During the last few decades the idea of "success" has haunted us, becoming one of the most characteristic signs of the dominant social narrative. We all, as perfect children of this society, pursue the goal of "succeeding in life". The problem is that this success is presented with very limited coordinates, which point to the accumulation of wealth, power and / or influence.
Obviously, in this context, "failure" is widely hated, it is something that we must avoid at all costs because it means that we do not fit into social standards, that we are not intelligent or capable enough to achieve the goal that everyone sets out to do. That is why, when we fail, we try to hide it, deny the facts or pretend that nothing has happened. The obsession with success and the fear of failure make us insecure and vulnerable.
The experiment that showed the damage caused by the exaltation of "success"
In the late 90s, two Columbia University psychologists conducted an experiment that unearthed the damage caused by the pressure to succeed. The researchers asked a group of children to complete a series of exercises to assess their intelligence. But they gave them fake feedback that had nothing to do with their actual performance.
Some were told they had done well, others were praised as "little geniuses" and the rest were simply told nothing.
Thereafter, the psychologists explained to the children that they could choose between very easy tasks, which they would probably solve well but would learn little from, or more difficult tasks in which they could make mistakes but also learn new things.
65% of the children who were praised and labeled as "geniuses" opted for the easy task while in the other groups the percentage dropped by almost half.
Those children were only between 10 and 12 years old, which means that at that age we have already introjected the concepts of success and failure, in such a way that they begin to influence our decisions, limiting our possibilities for learning and growth.
In fact, one of the main problems with fearing failure is that it limits success. The more obsessed we are with success, the more we fear failure, which will cause us to make more cautious decisions which in many cases can take us away from our goal. It's a snake biting its own tail.
You don't know how strong you are until being strong is the only chance you have left
Resilience is a skill that grows in adversity. Those who have overcome a serious illness, for example, often recognize that the experience has strengthened them, allowing them to discover an inner strength they did not suspect they had.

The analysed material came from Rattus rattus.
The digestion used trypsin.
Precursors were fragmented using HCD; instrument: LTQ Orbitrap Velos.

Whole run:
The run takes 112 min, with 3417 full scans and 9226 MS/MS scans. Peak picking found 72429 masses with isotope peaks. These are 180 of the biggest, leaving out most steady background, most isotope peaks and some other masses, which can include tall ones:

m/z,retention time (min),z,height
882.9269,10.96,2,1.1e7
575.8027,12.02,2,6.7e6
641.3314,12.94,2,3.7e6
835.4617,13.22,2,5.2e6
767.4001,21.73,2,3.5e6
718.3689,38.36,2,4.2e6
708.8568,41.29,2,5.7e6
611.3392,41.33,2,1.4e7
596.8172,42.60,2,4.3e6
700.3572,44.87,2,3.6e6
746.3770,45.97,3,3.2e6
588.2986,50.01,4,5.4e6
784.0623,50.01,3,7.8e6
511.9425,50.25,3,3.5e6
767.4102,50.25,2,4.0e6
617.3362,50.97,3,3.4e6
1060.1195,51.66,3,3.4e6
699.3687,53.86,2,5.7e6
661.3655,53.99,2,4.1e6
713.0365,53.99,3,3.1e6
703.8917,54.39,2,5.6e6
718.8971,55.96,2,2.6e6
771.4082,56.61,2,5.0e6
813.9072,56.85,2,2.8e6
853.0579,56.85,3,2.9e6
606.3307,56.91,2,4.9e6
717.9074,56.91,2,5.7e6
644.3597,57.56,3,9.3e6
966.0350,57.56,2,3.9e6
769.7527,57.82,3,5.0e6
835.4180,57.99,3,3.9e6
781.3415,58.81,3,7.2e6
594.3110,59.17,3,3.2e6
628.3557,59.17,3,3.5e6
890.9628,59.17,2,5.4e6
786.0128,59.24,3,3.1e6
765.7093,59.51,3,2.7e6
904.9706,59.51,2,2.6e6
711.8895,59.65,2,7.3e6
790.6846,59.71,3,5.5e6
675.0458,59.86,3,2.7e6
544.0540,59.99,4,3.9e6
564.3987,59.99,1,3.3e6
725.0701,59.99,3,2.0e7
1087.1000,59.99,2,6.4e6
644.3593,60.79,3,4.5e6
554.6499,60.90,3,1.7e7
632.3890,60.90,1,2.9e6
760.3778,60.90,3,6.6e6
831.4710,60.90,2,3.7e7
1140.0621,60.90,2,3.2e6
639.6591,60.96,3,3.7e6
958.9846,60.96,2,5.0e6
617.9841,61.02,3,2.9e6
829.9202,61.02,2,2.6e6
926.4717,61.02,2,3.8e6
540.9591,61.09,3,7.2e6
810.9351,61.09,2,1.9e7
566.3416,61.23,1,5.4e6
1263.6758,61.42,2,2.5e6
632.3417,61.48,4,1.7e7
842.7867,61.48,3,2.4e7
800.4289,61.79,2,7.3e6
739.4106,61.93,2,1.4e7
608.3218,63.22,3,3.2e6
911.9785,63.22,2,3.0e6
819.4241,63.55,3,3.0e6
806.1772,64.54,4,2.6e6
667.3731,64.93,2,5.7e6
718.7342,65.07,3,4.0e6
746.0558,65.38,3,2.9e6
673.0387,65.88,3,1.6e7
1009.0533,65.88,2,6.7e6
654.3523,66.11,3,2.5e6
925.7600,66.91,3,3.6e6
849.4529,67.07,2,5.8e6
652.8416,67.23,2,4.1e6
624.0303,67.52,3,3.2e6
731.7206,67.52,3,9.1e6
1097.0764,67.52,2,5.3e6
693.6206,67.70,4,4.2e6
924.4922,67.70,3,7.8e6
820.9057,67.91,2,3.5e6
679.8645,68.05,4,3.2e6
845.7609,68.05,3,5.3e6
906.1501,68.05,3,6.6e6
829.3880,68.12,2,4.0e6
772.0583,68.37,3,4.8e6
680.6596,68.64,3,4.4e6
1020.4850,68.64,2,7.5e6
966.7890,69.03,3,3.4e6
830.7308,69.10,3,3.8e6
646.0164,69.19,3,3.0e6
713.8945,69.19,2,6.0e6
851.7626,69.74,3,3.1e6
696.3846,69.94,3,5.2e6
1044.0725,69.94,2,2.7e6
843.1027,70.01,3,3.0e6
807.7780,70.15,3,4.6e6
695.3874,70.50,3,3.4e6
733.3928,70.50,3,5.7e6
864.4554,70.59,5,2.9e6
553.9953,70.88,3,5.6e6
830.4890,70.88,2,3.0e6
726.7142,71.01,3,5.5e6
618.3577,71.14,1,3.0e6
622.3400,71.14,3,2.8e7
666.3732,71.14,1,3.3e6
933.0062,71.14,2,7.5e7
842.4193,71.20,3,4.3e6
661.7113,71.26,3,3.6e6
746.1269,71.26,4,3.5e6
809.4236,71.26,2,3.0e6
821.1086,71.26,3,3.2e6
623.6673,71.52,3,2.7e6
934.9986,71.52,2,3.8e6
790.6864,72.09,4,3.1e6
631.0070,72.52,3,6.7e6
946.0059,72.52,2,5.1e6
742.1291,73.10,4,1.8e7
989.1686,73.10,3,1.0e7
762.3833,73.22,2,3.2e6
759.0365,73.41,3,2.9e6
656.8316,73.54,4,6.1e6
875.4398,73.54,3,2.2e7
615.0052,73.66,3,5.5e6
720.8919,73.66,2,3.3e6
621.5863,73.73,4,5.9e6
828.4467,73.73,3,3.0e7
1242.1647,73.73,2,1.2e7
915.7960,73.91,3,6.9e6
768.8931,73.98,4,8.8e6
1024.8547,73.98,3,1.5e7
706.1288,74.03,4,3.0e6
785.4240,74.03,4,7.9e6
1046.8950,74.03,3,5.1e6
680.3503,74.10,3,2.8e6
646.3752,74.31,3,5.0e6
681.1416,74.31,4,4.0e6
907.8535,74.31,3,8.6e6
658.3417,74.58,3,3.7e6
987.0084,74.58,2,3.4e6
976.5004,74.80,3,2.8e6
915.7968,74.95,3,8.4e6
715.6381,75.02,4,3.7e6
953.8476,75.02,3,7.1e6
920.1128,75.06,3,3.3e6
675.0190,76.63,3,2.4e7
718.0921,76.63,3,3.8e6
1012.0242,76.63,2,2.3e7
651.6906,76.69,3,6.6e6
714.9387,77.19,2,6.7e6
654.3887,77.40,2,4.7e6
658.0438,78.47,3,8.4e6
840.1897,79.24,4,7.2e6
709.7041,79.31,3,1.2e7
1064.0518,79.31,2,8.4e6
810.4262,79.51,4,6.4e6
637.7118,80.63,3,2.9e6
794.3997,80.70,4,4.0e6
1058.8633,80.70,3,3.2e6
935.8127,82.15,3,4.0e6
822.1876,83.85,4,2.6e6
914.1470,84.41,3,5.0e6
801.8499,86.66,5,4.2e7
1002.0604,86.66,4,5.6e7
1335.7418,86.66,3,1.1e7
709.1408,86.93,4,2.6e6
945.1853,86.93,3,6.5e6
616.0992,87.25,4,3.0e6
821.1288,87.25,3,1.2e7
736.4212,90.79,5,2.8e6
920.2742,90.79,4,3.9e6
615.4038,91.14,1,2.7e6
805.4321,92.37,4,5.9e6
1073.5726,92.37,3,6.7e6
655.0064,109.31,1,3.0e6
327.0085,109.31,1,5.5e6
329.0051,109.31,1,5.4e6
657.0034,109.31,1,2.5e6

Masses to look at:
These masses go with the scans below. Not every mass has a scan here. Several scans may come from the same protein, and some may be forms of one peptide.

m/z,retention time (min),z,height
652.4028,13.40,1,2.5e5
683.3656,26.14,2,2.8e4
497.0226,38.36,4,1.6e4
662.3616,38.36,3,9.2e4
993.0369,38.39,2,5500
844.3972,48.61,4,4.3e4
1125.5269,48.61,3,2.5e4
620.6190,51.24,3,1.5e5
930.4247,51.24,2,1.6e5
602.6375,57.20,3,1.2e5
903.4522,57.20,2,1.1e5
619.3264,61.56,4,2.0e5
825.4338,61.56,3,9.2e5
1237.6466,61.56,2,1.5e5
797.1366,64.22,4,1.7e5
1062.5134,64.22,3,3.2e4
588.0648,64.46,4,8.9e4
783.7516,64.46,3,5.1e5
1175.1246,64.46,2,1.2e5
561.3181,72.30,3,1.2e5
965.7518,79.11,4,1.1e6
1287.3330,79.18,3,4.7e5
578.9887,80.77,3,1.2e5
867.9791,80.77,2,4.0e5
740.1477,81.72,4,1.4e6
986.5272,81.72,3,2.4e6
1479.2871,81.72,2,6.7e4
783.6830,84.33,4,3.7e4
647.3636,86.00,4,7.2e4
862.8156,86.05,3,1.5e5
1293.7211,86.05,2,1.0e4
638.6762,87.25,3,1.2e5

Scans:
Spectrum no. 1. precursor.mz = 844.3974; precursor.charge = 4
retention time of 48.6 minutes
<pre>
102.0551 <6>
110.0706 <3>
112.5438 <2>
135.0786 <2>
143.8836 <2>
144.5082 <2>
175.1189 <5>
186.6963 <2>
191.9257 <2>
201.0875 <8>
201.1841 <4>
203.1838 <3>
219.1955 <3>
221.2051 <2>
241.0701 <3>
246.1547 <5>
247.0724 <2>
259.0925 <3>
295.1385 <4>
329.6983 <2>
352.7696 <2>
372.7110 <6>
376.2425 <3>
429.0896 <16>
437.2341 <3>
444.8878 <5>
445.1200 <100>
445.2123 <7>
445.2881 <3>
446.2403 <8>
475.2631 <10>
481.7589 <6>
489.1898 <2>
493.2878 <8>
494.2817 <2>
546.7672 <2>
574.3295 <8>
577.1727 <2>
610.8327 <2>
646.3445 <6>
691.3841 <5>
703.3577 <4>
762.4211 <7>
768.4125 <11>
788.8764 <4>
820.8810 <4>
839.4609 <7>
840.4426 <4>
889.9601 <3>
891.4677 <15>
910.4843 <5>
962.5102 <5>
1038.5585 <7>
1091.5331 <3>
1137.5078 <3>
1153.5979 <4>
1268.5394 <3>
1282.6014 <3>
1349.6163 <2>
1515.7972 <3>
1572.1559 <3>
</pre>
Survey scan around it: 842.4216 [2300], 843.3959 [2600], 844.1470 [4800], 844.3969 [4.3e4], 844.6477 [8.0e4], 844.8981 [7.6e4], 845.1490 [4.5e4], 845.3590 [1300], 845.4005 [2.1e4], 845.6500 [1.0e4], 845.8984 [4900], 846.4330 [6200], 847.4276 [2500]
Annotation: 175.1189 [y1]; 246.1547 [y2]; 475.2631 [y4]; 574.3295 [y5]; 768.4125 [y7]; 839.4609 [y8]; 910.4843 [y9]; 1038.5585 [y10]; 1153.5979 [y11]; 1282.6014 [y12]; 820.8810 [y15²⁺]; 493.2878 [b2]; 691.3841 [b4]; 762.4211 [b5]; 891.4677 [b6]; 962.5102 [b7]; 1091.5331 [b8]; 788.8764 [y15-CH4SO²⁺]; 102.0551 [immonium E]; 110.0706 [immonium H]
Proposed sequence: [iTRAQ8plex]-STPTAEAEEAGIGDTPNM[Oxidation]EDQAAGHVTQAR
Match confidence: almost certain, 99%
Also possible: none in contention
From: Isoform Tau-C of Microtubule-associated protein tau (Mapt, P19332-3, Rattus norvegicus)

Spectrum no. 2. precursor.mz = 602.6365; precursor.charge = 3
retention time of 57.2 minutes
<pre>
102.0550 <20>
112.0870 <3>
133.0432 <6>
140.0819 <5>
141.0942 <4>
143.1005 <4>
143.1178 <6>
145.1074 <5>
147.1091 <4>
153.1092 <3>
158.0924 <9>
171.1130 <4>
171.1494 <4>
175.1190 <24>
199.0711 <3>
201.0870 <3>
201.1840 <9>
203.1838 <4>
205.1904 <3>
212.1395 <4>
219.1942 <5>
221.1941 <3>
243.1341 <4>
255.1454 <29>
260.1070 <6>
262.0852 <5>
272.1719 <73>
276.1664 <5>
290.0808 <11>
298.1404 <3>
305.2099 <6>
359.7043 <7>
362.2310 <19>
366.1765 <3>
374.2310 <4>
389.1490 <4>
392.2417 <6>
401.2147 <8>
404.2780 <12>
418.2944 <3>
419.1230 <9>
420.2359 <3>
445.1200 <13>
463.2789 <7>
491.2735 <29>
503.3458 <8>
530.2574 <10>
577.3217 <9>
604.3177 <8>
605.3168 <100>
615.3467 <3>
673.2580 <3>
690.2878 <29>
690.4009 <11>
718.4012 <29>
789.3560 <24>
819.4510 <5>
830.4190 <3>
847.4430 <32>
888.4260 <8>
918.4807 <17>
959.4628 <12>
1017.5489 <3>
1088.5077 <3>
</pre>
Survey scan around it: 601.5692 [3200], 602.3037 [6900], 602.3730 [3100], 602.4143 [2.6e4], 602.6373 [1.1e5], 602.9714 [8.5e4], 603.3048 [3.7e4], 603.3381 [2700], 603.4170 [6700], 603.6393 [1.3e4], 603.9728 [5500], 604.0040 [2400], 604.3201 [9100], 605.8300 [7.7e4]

When adversity knocks on our door, they force us to activate our psychological resources, thus revealing potential that we did not suspect we had. When we finally get out of this situation something will have changed within us: we will know that we are able to face difficulties and failures without collapsing.
So when we find ourselves in trouble again, we can count on our ability to move forward. We can fully trust ourselves because we know exactly how far we can go and what we can endure.
Singer and songwriter Neil Young talked about the idea of failure as a catalyst for personal trust at the 2012 Slamdance Film Festival when asked what the path to success was:
“The other thing you have to be willing to do is to be able to embrace, accept and welcome failure into your life with open arms and a very broad vision. Make sure you always "welcome" failure. Always say: "failure, happy to have you by your side, come on". Because in this way you will not be afraid. And if you are not afraid, believe in yourself and listen to yourself, you are number one. Everything else is behind you. It's your life, your movie. Fuck everything else. "
The failures to which Young refers are those related to our life experiences, those failures that contain a teaching, both about ourselves and our circumstances, are failures that transform us because they allow us to glimpse an inner strength that we did not know. .
Failing allows us to understand that it is possible to start over and move on. It makes us stronger and empowers us, allowing us to know who we really are, what we are capable of and where we can get in life.